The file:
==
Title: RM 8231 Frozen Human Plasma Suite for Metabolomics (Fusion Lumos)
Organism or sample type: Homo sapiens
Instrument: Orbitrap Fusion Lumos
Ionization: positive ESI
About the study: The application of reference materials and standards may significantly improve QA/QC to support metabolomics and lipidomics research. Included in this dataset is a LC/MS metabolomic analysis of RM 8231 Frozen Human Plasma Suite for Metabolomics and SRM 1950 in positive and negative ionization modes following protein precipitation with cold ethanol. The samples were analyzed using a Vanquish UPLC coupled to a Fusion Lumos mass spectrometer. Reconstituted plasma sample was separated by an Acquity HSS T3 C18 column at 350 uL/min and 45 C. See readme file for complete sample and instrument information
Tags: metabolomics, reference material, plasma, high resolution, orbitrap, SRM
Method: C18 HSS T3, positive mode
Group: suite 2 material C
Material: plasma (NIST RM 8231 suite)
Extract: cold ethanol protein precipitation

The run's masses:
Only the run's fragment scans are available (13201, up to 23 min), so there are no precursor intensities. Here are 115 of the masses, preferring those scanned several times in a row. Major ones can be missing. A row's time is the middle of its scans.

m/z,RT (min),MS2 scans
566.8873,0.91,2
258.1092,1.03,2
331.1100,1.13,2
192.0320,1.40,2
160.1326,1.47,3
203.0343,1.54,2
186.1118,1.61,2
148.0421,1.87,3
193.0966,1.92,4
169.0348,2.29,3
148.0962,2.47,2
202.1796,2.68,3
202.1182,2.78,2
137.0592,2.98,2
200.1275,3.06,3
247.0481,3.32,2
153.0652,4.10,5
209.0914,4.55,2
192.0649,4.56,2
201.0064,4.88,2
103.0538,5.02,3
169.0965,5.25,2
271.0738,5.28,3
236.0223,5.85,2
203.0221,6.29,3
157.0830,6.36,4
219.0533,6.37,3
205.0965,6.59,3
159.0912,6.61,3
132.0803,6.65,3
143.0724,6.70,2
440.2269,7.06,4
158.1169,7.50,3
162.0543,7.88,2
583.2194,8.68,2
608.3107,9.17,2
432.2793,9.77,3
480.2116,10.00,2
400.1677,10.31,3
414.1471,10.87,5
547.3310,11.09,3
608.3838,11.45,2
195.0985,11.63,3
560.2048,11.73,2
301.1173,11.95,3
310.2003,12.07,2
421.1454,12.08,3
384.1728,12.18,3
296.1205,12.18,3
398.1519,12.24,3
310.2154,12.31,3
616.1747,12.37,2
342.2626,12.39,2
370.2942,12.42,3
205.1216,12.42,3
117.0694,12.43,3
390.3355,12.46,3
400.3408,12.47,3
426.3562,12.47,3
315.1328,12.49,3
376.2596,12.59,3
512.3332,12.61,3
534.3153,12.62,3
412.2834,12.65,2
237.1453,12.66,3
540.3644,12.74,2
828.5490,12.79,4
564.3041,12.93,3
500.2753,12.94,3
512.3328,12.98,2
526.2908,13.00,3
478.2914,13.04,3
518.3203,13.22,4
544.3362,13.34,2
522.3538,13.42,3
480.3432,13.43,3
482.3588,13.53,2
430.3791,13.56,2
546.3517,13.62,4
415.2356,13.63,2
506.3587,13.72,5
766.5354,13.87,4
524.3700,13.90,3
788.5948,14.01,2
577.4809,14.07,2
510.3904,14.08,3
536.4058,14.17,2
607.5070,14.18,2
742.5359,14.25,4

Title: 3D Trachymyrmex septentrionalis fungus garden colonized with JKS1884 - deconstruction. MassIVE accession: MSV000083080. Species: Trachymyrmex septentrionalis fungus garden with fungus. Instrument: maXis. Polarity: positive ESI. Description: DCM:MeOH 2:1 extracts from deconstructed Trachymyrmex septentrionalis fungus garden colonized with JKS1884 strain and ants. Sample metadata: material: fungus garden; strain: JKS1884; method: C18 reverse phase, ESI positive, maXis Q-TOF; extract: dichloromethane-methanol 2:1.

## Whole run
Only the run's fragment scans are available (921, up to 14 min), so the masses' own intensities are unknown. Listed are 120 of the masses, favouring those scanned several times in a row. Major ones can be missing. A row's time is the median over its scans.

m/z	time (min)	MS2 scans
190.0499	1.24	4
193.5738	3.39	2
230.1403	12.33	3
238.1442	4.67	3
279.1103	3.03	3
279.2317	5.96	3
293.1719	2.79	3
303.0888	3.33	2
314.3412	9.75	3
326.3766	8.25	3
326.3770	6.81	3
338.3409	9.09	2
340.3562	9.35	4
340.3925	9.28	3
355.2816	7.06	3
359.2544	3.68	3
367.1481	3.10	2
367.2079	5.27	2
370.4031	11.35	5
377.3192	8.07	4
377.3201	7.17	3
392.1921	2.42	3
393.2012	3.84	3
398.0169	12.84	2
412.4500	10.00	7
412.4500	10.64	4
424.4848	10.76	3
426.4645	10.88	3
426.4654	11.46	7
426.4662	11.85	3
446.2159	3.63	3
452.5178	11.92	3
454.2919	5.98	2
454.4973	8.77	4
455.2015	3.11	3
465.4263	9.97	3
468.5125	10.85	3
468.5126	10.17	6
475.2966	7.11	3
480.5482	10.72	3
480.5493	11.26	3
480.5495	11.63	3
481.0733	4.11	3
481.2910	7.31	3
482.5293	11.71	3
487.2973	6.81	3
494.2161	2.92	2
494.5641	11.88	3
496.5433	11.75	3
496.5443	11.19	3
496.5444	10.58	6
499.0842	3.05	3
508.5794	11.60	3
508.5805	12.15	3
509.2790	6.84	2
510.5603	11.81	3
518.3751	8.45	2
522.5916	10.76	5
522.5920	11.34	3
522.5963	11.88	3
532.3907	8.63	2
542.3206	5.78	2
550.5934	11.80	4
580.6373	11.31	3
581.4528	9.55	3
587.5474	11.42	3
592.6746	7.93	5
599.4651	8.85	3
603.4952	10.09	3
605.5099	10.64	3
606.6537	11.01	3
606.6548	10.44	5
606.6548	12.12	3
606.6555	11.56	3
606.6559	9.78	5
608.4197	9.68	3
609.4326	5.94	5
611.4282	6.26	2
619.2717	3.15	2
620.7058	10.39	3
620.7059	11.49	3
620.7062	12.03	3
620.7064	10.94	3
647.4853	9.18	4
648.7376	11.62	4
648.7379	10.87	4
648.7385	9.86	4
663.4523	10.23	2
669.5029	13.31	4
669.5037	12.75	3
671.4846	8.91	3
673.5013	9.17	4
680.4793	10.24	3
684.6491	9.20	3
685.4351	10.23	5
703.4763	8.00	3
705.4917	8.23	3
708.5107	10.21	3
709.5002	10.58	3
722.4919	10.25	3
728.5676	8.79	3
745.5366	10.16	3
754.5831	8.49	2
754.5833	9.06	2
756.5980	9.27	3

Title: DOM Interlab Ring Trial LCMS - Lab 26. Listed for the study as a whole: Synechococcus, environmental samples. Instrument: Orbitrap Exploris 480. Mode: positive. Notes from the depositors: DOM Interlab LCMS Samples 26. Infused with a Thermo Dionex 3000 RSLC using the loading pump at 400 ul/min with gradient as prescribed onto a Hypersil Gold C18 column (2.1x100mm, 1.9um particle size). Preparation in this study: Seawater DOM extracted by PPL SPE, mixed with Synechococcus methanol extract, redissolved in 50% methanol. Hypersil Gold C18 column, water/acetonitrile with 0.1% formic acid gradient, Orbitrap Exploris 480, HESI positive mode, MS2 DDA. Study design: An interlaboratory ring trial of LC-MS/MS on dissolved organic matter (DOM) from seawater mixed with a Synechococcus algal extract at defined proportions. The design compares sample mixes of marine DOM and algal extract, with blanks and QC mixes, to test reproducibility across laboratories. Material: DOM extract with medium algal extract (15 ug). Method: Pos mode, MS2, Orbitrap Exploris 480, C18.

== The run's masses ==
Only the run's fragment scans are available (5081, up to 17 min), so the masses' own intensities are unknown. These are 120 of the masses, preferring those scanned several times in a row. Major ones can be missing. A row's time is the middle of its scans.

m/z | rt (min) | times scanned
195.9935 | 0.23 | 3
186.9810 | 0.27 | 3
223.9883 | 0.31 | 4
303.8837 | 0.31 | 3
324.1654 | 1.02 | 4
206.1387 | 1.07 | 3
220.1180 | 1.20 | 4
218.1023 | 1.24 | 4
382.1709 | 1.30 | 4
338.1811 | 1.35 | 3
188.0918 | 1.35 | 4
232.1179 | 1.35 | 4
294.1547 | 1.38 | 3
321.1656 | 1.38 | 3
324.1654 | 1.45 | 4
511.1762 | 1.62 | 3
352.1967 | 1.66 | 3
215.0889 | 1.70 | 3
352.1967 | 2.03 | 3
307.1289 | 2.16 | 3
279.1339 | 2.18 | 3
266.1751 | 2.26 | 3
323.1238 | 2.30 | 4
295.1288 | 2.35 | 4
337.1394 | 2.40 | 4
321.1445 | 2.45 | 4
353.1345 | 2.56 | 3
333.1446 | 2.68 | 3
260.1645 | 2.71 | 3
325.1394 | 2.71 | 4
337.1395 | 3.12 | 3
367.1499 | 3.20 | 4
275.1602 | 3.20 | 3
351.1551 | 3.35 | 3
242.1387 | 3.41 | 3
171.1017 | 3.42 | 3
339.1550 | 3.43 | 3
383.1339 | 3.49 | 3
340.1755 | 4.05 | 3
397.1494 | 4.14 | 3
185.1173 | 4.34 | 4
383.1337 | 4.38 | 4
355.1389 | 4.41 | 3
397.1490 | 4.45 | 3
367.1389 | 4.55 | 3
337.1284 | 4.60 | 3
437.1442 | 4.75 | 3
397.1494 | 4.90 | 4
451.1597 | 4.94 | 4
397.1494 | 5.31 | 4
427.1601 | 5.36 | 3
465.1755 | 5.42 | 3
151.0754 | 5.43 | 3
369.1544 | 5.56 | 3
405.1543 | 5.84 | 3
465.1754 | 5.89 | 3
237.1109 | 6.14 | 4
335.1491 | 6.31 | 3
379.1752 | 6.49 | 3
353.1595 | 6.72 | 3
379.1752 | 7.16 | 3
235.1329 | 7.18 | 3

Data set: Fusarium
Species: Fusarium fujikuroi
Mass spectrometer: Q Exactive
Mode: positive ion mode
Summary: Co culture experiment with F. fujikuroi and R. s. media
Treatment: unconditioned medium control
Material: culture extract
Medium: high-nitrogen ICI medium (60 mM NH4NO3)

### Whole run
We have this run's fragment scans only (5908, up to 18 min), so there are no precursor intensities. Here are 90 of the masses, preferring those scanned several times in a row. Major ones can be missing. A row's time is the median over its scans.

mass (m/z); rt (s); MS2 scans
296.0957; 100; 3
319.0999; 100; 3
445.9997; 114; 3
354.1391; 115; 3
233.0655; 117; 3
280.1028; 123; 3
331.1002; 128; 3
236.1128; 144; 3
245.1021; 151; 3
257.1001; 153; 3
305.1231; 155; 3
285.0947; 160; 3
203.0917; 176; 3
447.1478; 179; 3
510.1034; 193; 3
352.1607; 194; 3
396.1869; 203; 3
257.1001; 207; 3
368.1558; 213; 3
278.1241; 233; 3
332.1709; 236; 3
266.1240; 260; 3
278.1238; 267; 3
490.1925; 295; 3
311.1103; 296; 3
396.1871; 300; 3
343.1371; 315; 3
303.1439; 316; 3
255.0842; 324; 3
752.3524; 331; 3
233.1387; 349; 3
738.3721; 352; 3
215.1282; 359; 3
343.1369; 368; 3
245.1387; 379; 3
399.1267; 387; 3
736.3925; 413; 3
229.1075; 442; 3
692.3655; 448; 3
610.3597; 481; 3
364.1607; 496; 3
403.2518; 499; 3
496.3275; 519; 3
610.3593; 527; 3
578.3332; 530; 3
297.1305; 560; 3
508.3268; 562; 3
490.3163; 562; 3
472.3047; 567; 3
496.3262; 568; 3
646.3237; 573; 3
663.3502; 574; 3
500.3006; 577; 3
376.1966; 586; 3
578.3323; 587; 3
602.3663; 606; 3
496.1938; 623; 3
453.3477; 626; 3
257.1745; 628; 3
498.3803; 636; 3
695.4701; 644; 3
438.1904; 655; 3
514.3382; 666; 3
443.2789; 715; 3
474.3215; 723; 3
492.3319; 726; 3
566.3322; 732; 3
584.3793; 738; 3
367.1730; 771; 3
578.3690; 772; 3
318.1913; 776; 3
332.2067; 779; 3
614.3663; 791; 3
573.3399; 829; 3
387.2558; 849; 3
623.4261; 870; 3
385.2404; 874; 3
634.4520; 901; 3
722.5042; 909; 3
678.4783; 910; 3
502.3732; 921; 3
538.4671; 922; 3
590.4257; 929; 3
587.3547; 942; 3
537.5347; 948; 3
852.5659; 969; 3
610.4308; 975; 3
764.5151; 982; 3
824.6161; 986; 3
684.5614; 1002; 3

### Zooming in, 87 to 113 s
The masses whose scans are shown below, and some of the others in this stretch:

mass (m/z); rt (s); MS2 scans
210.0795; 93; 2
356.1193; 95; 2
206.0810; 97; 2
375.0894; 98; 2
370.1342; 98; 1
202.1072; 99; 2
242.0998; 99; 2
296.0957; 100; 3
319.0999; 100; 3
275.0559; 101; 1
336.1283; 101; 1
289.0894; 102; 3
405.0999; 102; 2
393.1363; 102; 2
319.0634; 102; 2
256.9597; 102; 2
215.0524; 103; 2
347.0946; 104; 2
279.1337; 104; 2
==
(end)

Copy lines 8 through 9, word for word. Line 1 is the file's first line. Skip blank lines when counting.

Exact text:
Group: suite 2 material C
Material: plasma (NIST RM 8231 suite)